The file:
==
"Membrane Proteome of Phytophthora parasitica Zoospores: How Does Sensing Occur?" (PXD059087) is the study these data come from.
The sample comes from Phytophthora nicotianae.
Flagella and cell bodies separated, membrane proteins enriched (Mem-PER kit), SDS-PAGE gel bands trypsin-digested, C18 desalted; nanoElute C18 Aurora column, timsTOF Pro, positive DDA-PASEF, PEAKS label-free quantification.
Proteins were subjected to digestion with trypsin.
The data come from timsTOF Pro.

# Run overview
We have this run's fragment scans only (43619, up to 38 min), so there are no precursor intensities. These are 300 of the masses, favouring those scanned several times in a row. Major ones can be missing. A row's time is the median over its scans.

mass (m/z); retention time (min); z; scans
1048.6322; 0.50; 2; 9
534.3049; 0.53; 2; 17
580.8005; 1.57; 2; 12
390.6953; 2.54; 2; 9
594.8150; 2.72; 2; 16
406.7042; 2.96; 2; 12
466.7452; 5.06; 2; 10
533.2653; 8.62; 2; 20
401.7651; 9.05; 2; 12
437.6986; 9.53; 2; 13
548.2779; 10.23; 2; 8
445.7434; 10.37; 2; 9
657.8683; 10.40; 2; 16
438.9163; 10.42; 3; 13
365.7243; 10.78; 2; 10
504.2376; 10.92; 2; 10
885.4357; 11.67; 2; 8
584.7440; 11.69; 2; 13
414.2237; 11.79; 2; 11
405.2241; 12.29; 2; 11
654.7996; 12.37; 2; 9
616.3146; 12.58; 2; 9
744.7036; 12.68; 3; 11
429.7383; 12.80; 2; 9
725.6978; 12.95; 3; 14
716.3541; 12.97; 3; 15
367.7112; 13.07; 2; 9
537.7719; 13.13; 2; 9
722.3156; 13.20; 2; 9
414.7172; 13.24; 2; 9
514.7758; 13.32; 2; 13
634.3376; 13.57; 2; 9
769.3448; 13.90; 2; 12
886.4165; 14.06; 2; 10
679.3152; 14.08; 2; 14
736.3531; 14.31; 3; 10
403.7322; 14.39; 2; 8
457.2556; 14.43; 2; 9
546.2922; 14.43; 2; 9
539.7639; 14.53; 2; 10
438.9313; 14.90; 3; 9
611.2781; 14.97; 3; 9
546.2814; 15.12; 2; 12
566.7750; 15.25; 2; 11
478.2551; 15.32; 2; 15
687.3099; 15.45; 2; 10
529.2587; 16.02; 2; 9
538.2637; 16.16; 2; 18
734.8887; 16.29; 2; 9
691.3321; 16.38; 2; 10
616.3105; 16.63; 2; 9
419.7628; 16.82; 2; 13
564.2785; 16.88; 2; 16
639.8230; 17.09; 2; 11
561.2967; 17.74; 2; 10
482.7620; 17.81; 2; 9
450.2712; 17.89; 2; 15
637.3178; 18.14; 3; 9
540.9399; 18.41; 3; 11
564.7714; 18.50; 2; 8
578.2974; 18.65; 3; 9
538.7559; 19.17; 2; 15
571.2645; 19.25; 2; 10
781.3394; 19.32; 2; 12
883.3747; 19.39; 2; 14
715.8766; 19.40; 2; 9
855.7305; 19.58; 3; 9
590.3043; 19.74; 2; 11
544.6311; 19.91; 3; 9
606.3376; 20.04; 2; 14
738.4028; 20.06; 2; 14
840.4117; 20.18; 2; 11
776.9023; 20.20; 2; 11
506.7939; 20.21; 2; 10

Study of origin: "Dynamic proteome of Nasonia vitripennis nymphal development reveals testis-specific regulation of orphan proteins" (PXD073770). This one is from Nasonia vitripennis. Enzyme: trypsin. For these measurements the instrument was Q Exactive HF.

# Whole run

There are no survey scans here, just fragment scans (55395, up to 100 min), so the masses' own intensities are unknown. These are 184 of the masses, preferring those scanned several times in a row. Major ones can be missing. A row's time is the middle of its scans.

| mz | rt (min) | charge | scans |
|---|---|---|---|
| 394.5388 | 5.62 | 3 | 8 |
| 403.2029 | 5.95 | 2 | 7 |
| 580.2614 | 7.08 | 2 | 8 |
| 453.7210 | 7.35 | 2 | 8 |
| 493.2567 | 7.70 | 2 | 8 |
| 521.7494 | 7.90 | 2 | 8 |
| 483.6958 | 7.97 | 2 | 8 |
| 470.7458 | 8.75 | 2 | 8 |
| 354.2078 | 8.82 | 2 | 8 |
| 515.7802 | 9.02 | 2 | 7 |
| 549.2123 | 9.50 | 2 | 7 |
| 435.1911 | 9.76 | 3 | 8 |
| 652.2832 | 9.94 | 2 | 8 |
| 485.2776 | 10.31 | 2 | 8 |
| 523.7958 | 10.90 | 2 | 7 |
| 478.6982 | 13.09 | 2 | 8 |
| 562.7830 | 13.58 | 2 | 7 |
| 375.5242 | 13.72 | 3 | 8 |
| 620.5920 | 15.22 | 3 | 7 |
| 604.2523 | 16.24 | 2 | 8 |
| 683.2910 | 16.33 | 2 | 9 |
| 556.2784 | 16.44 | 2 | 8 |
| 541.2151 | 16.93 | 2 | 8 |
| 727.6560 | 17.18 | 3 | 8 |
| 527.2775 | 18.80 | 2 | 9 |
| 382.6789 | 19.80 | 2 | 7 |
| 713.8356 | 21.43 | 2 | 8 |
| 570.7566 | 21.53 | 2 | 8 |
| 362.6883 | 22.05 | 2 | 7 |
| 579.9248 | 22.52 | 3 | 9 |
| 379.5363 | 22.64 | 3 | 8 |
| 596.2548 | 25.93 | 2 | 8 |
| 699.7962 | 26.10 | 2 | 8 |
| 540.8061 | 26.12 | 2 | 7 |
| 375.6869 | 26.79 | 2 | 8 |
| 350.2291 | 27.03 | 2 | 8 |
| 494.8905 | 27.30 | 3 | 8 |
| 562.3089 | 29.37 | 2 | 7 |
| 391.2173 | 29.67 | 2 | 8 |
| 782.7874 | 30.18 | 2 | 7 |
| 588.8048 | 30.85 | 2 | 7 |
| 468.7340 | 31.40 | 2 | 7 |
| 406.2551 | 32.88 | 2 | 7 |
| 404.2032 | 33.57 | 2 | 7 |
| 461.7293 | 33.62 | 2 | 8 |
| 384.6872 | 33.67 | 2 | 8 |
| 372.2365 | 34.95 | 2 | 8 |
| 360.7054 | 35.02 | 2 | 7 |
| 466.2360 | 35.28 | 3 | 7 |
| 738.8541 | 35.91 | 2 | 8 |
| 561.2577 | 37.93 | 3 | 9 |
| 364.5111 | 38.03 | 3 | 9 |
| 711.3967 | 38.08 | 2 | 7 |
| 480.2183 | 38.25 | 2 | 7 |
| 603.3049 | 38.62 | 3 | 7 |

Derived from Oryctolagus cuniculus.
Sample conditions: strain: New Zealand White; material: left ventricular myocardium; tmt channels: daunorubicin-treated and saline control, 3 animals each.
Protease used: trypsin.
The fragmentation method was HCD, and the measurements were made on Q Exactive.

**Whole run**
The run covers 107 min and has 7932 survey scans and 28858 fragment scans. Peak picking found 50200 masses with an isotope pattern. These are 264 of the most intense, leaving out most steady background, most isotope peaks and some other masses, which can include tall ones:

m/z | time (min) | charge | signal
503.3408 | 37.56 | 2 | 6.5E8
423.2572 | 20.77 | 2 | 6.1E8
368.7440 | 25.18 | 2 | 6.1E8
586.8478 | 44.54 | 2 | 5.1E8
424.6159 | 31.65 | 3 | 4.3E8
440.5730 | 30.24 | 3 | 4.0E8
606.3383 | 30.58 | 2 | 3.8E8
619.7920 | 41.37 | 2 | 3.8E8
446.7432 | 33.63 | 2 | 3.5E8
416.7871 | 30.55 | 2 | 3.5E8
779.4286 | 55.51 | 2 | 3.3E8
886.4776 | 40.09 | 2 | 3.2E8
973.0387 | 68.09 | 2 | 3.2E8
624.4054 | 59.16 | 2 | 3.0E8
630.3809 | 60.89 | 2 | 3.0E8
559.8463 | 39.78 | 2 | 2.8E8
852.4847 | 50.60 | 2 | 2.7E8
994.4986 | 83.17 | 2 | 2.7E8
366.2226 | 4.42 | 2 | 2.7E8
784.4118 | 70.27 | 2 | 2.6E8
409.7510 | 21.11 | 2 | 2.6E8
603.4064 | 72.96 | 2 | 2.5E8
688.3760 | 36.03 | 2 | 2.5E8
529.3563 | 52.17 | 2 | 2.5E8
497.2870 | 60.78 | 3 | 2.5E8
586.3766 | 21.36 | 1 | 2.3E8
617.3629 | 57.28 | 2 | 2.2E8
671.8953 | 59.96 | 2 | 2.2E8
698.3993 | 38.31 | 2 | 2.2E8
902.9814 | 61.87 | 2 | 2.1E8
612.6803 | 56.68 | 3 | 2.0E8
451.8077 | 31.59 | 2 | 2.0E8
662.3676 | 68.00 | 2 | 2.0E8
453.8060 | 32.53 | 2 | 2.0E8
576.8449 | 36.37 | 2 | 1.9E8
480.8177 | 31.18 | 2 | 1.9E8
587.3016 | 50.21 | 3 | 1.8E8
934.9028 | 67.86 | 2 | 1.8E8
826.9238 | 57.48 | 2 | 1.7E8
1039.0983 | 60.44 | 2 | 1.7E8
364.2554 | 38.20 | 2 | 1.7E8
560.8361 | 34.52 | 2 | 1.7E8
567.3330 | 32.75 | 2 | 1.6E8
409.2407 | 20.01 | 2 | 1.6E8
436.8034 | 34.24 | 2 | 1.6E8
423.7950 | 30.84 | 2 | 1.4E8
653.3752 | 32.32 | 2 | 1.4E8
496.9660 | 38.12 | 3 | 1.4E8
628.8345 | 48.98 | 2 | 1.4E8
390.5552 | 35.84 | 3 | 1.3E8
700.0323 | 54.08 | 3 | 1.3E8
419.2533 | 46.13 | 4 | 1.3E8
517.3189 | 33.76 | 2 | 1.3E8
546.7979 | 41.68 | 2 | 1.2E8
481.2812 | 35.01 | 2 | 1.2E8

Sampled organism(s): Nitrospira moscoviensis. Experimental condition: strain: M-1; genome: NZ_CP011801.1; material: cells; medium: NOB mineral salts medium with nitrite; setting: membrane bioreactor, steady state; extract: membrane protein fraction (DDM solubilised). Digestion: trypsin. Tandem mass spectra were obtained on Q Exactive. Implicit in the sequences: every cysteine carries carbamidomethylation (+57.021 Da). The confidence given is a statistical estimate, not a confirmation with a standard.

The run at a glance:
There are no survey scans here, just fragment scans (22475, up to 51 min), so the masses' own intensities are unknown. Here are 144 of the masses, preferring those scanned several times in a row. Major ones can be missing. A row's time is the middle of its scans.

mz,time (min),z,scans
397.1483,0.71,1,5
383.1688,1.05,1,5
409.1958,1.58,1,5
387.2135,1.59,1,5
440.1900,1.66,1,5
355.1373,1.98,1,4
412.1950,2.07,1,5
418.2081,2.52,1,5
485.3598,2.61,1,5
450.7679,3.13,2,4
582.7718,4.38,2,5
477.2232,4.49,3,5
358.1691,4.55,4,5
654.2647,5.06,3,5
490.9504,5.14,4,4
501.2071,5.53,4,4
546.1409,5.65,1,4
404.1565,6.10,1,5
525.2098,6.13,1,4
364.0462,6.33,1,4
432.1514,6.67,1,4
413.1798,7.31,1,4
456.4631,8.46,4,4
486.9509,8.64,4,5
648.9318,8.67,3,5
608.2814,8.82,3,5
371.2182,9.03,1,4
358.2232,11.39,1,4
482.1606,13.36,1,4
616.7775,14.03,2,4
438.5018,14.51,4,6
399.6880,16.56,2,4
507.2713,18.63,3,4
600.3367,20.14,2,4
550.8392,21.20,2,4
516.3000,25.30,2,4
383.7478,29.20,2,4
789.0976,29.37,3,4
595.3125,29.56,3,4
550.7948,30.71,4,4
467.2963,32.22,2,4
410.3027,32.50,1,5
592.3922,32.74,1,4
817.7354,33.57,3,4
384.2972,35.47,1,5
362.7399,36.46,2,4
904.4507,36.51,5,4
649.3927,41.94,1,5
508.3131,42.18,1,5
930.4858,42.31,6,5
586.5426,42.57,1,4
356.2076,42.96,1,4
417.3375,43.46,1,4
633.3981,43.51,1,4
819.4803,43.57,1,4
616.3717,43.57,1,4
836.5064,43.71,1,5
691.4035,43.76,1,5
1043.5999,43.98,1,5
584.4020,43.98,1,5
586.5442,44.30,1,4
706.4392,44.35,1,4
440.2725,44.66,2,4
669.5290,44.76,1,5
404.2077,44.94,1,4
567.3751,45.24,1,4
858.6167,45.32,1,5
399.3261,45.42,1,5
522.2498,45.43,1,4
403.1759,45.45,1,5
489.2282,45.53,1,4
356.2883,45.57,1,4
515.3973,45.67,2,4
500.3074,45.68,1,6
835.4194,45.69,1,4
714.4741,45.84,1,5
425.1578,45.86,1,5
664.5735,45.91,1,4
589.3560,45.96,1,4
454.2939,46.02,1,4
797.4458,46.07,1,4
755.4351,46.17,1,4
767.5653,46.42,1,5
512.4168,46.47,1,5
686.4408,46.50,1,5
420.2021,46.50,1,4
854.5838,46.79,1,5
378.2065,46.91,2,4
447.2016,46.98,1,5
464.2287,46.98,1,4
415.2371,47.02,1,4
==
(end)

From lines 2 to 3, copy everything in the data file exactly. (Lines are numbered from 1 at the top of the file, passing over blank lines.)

The sample comes from Phytophthora nicotianae.
Flagella and cell bodies separated, membrane proteins enriched (Mem-PER kit), SDS-PAGE gel bands trypsin-digested, C18 desalted; nanoElute C18 Aurora column, timsTOF Pro, positive DDA-PASEF, PEAKS label-free quantification.